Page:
Monday, June 20, 2011

Whither Spenser?

When I'm in the mood for a fast read with witty dialogue, I frequently turn to one of Robert B. Parker's Spenser novels.  You may remember Spenser for Hire, the '80s TV series loosely based on the early books in the series.  Spenser (no first name) is a wise-cracking tough-guy private detective living in Boston. The author, who died last year, was  a former English professor whose PhD dissertation discussed the detective fiction of Dashiell Hammet, Raymond Chandler, and Ross Macdonald, and Spenser was clearly the spiritual descendent of characters like Sam Spade and Lew Archer.

Spenser's character evolved throughout the 30+ books in the series.  He always appreciated good food, great literature, and beautiful women, but his woodcarving hobby vanished early on.  His biography also morphed over time.  In one of the early books he tells a dinner guest the salad dressing is his mother's recipe, implying that he learned it from her, but about halfway through the series he claims to have been posthumously delivered by C-section and raised in an all-male home.  Apparently Parker couldn't just leave well enough alone.  Frequently he would write two very different versions of the same basic storyline, as if he couldn't stop tinkering with it.  God Save the Child and Early Autumn, for instance, both deal with an endangered young boy from a dysfunctional home; Spenser rescues them in very different ways.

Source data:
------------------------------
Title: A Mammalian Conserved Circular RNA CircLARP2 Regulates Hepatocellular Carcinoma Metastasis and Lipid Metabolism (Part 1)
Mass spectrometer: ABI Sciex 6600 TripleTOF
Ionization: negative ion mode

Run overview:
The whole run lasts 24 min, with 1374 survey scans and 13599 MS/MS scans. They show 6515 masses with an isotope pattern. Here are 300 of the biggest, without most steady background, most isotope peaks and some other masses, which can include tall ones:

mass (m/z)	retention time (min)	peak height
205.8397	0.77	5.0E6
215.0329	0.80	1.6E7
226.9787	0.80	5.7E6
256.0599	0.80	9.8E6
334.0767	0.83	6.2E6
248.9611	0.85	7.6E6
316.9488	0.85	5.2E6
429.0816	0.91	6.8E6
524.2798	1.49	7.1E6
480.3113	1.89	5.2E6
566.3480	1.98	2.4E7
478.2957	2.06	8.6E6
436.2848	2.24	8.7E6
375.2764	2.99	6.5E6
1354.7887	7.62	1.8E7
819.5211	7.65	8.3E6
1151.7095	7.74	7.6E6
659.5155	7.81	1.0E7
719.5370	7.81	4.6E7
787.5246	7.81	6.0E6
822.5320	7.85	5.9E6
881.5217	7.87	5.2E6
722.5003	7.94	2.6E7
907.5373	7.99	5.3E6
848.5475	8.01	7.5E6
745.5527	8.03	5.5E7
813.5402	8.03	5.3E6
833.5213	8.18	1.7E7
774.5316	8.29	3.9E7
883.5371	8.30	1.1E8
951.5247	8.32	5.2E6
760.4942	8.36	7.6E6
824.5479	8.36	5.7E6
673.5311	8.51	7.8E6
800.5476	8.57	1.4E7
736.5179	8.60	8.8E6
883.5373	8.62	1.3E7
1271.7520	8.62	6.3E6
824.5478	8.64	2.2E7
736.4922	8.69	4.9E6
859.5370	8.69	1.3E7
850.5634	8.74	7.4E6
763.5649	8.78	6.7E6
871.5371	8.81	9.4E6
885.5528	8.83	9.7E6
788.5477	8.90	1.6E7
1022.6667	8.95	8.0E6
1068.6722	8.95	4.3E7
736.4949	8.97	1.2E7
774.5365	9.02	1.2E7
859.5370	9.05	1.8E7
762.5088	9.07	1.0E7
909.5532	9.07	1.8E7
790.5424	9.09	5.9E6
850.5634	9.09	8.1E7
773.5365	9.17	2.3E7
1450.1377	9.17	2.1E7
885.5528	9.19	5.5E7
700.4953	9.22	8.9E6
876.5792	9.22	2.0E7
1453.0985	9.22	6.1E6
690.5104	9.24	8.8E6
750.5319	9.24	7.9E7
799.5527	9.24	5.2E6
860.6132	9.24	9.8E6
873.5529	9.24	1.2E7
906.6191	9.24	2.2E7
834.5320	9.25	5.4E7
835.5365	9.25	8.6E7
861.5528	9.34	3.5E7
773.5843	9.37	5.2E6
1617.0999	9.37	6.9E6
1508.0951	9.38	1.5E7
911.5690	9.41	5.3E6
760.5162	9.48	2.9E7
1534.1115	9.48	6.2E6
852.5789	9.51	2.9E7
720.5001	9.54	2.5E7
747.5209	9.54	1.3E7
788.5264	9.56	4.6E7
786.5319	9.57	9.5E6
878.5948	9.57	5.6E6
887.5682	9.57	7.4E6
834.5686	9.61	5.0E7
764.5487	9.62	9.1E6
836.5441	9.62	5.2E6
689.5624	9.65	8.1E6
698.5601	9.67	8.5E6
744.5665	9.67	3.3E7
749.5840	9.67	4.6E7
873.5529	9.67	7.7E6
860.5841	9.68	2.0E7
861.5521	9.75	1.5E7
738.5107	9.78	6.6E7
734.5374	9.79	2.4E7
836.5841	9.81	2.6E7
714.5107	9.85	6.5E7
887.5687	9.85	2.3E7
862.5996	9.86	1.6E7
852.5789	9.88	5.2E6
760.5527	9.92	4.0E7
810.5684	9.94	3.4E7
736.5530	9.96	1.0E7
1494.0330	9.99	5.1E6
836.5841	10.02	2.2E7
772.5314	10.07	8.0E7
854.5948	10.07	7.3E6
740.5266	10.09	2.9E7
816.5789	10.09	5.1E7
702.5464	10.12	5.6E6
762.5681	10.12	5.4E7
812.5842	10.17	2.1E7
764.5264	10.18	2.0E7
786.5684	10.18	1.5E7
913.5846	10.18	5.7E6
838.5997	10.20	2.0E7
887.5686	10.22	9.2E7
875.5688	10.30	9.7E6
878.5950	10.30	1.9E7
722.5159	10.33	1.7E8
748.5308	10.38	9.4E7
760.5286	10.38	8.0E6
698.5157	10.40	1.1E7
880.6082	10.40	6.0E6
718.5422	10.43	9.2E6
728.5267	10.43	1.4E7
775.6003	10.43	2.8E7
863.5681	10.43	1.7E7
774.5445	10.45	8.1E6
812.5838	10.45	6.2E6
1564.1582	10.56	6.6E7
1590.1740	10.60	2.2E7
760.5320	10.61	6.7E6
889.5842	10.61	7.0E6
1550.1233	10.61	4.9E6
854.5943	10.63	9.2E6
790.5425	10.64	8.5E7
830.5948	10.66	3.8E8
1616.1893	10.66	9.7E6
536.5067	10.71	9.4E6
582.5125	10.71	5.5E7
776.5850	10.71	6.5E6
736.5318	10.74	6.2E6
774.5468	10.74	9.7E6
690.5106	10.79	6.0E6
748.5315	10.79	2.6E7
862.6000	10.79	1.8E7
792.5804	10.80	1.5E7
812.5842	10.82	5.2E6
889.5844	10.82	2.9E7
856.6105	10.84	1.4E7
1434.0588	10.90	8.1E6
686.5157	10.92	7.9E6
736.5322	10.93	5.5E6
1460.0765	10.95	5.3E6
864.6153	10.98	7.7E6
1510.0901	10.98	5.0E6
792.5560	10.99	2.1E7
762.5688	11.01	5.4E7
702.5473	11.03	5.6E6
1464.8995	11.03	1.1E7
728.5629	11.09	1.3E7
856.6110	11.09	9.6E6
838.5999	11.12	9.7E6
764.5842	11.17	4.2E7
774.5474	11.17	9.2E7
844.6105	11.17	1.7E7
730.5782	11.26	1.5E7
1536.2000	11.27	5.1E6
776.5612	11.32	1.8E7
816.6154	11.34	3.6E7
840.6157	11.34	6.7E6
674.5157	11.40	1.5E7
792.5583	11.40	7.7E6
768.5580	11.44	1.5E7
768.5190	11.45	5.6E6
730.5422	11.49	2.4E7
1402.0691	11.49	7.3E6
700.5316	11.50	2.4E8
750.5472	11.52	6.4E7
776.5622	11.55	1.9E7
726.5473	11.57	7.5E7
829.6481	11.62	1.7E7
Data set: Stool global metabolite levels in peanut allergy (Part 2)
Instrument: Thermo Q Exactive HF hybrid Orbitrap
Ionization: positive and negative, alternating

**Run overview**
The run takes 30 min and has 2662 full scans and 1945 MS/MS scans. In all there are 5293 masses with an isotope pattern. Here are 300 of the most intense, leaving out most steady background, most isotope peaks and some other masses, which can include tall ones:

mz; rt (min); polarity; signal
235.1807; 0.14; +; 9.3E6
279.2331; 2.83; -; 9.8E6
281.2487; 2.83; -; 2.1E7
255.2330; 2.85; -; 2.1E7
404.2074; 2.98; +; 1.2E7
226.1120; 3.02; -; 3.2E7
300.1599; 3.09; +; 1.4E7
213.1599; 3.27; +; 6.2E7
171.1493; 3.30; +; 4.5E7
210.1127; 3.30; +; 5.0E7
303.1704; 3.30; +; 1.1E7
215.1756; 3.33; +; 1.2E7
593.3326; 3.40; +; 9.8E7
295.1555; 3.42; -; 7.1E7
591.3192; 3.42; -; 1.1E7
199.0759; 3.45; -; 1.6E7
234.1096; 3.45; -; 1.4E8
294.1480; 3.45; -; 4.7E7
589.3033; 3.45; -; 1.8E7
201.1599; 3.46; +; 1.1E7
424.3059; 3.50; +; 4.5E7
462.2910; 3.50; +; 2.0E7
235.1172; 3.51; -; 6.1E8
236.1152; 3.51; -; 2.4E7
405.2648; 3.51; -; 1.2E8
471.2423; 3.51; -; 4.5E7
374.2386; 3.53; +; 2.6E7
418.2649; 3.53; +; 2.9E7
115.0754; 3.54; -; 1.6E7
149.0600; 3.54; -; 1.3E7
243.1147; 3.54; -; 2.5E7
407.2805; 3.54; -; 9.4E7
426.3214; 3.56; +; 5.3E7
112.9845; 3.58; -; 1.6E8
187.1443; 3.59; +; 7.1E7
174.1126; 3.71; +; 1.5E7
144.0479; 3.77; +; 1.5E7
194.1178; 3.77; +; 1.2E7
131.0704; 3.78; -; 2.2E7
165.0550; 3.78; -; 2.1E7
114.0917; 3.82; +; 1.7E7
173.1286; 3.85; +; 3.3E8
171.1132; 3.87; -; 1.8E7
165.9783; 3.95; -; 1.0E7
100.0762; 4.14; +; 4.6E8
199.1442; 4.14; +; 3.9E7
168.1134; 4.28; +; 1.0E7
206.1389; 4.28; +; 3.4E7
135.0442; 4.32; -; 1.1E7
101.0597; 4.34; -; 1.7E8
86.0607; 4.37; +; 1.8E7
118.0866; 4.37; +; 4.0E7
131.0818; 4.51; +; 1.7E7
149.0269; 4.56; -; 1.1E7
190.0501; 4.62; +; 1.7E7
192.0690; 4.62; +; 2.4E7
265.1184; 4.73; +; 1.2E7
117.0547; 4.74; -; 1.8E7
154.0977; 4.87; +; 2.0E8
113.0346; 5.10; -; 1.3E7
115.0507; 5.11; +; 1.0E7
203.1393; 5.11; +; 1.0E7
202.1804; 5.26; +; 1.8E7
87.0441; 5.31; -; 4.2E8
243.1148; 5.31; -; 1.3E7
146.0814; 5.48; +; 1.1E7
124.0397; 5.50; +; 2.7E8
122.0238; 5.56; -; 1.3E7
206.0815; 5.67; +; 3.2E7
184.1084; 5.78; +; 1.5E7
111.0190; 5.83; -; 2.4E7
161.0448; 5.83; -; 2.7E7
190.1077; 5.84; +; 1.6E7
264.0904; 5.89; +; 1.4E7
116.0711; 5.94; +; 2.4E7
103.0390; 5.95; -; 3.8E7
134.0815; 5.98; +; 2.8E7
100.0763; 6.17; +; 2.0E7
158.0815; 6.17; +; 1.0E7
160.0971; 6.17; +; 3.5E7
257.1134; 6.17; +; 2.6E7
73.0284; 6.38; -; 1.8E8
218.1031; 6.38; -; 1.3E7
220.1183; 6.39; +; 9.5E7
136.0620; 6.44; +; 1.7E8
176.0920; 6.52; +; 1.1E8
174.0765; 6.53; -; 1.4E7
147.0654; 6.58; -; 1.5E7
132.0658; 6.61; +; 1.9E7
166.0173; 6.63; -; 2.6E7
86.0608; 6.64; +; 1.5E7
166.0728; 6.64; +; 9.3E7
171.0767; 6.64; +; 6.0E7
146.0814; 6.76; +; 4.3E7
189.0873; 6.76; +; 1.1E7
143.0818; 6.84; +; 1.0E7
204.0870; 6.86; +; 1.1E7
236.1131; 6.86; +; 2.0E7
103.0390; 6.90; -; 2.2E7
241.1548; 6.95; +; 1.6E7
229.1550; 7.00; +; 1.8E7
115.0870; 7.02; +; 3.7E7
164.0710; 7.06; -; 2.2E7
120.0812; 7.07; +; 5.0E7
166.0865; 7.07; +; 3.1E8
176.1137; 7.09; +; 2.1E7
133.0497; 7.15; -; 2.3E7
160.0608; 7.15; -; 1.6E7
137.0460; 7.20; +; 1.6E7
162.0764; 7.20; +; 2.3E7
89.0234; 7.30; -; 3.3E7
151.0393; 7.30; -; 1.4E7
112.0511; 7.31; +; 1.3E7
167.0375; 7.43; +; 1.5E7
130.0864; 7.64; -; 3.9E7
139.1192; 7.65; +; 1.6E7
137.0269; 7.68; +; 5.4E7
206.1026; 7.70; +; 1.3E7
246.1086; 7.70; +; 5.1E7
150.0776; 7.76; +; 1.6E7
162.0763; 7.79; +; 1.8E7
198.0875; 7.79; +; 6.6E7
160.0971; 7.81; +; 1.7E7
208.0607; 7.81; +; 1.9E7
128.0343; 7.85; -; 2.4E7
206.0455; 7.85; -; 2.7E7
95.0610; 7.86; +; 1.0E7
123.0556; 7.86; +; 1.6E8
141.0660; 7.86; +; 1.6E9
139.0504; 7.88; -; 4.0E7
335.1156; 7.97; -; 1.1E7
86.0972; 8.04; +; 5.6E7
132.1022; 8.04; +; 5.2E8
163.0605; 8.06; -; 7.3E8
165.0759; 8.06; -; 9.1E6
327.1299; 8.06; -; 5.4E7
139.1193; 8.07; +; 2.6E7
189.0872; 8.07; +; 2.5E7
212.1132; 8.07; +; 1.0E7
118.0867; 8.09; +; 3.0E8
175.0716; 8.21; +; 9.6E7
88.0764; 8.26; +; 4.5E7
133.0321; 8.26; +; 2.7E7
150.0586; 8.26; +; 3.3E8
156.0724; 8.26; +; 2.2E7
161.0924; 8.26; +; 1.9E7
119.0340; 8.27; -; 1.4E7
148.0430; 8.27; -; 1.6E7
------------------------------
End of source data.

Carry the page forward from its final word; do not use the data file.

My favorite Spenser books are the early volumes centered around the protagonist, his significant other Susan, his best friend Hawk (a studly and slightly sinister black ex-fighter), and a few peripheral characters.  They are more tightly written and less stylized than the later novels, and Parker had not yet adopted the sometimes irritating habit of including a parade of guest characters from other books.  The best of the Spenser novels are well-plotted, suspenseful, and crackling with great dialogue, with an intriguing moral dilemma or two thrown in as a bonus.  Try Mortal Stakes, A Savage Place, or Early Autumn as a starter.

I recently read that Parker's widow and two sons have decided to have another author continue the Spenser series.  I only hope he doesn't muck up the job as thoroughly as the writer doing the James Bond sequels has.

"Sure, I have advice for people starting to write. Don't. I don't need the competition." ~Robert B. Parker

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